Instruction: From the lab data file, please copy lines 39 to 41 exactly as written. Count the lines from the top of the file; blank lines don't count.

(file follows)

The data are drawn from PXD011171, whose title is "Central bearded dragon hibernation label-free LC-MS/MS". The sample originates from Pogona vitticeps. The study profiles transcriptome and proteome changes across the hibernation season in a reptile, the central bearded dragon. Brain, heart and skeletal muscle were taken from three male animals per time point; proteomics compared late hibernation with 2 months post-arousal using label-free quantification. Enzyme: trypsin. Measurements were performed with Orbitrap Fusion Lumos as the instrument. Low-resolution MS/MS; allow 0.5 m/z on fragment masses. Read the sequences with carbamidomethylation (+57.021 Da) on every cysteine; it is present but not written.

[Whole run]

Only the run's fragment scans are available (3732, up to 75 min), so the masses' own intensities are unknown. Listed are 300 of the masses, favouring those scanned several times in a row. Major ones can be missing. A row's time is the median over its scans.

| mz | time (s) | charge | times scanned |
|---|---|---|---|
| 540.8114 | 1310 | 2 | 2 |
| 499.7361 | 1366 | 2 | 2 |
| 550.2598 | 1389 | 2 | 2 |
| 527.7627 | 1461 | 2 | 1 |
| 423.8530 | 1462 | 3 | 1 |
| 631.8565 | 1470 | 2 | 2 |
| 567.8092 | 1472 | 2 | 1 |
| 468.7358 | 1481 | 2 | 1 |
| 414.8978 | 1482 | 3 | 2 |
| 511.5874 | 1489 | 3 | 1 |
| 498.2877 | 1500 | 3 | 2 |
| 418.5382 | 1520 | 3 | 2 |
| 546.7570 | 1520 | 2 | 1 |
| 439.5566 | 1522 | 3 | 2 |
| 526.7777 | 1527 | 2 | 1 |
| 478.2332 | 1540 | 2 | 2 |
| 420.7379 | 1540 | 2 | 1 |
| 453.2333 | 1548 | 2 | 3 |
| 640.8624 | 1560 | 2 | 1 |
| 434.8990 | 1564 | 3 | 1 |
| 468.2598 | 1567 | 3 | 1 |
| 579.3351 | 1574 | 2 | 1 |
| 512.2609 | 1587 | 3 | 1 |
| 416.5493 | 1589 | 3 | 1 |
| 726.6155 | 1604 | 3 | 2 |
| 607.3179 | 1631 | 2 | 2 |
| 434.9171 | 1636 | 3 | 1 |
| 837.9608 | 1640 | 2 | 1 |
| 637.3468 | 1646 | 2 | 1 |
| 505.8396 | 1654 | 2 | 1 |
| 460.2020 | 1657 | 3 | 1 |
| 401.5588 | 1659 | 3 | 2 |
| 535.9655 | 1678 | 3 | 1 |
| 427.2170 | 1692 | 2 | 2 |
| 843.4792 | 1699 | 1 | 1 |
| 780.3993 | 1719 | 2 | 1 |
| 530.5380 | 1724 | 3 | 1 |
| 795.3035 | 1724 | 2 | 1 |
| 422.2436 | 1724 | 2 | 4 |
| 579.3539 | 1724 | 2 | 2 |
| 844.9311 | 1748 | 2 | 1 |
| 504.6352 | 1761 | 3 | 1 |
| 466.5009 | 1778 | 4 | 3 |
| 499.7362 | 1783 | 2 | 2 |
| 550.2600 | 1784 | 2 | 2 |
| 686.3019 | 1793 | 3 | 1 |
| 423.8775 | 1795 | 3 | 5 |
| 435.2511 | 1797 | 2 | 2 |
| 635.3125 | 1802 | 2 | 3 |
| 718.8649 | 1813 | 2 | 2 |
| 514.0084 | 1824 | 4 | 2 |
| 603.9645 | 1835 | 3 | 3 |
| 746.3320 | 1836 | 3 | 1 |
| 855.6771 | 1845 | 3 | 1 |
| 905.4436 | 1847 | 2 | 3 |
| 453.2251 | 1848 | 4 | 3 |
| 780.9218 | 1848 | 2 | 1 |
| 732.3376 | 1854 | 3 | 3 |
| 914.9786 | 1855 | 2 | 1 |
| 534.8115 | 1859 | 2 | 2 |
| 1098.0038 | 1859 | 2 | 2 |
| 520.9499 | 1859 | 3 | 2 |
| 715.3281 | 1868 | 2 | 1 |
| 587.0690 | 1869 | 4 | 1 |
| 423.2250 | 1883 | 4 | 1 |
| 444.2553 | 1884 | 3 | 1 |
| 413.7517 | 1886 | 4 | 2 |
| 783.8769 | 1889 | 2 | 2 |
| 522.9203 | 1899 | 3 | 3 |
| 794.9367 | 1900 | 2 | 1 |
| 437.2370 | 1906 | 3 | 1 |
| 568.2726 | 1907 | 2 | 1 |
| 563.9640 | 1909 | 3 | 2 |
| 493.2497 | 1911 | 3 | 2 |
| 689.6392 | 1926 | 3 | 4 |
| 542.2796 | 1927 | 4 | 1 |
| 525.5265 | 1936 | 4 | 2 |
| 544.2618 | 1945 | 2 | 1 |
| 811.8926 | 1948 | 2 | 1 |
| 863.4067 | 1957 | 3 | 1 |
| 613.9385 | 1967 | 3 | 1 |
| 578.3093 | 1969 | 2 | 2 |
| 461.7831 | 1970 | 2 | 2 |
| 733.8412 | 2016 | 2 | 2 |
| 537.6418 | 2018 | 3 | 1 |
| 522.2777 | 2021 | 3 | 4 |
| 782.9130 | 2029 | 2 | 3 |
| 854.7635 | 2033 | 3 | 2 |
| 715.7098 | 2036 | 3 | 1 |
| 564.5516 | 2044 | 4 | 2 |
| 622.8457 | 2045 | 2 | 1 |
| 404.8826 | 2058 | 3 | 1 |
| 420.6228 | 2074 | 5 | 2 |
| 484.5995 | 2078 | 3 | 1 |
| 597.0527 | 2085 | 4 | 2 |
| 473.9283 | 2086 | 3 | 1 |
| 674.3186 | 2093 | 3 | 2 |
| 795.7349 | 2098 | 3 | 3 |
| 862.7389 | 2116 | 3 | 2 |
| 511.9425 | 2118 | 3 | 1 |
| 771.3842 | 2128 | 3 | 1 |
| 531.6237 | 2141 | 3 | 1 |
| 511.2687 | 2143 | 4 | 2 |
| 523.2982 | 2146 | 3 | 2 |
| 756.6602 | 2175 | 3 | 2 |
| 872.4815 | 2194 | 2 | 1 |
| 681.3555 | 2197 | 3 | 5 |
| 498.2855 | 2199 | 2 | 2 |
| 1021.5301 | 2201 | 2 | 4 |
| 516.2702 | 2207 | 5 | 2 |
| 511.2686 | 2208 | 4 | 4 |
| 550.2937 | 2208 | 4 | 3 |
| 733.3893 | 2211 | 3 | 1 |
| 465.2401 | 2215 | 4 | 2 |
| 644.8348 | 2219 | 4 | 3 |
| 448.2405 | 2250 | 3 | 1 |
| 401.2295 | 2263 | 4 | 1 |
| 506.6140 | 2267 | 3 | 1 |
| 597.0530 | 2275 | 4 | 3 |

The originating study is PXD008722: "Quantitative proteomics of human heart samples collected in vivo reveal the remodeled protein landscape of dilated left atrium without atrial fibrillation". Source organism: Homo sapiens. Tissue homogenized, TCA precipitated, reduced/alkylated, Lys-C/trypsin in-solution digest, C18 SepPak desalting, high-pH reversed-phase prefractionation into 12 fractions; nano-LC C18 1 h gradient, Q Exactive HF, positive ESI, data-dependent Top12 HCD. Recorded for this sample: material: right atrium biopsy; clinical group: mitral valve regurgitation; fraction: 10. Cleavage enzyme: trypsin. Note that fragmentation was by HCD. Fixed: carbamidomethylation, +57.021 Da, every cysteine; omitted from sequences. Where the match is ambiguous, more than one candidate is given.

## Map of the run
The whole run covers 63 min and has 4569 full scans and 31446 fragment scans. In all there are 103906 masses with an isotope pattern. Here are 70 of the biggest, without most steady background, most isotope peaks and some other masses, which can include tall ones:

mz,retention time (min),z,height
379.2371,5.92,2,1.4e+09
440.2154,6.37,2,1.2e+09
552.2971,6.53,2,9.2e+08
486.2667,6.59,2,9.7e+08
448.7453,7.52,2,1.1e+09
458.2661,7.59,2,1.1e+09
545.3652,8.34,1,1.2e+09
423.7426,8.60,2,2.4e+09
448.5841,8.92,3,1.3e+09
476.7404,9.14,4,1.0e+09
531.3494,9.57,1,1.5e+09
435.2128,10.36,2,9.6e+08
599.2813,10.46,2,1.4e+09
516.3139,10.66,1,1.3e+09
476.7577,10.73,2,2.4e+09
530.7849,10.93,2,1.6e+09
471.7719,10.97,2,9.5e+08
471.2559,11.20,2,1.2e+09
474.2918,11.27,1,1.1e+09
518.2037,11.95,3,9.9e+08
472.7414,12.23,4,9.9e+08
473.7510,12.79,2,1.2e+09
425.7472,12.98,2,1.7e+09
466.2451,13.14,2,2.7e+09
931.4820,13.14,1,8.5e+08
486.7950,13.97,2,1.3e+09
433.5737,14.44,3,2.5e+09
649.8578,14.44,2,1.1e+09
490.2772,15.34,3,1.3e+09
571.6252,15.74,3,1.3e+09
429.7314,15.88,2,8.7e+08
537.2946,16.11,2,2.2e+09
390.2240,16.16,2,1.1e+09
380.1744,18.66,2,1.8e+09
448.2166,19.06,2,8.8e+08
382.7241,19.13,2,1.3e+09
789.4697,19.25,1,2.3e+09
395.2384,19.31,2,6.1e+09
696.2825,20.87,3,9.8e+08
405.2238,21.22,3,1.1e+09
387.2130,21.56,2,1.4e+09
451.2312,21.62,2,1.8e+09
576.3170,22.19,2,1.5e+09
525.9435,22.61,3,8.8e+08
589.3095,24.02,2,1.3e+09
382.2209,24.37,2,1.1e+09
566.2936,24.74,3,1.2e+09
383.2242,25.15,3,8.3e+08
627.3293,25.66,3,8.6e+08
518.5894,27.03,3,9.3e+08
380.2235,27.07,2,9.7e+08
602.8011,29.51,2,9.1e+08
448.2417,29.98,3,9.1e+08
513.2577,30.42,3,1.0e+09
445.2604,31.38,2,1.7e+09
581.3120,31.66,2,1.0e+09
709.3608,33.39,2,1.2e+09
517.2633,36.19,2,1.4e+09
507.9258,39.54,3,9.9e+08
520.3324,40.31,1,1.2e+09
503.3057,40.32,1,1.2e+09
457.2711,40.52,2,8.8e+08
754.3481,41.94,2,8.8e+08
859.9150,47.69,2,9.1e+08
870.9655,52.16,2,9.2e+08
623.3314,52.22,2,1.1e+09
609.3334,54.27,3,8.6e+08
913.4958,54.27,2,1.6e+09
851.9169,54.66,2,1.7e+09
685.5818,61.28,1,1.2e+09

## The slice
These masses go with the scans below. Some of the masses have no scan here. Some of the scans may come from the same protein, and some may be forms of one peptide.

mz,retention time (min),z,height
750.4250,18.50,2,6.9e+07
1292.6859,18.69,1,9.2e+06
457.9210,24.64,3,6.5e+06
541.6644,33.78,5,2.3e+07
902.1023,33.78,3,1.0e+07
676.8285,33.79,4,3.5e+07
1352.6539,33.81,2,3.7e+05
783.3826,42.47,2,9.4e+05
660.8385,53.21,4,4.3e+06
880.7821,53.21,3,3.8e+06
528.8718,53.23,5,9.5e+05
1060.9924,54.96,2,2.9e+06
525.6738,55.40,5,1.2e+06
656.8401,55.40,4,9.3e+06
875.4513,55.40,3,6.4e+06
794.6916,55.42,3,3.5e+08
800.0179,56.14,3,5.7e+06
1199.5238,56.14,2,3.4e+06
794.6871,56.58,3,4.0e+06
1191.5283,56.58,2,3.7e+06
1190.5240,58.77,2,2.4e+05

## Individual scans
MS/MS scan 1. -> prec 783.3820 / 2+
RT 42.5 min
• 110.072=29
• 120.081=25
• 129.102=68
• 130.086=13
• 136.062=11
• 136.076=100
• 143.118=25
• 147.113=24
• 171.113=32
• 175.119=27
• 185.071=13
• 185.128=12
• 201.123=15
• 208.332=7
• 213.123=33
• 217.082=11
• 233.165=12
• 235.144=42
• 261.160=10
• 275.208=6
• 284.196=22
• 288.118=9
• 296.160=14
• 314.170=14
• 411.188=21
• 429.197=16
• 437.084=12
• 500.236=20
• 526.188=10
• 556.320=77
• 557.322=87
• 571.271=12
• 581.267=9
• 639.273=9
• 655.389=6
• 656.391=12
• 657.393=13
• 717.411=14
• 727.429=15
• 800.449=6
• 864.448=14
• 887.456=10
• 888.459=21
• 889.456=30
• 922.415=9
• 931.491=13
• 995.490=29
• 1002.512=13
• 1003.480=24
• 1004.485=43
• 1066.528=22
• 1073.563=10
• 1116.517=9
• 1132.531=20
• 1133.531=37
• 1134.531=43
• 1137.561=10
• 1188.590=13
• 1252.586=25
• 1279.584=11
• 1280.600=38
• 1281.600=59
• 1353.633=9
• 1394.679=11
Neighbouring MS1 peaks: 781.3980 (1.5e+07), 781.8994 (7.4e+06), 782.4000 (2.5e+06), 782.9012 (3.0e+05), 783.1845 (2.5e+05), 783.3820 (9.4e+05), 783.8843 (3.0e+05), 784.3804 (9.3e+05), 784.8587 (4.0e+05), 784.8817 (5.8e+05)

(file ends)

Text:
| 427.2170 | 1692 | 2 | 2 |
| 843.4792 | 1699 | 1 | 1 |
| 780.3993 | 1719 | 2 | 1 |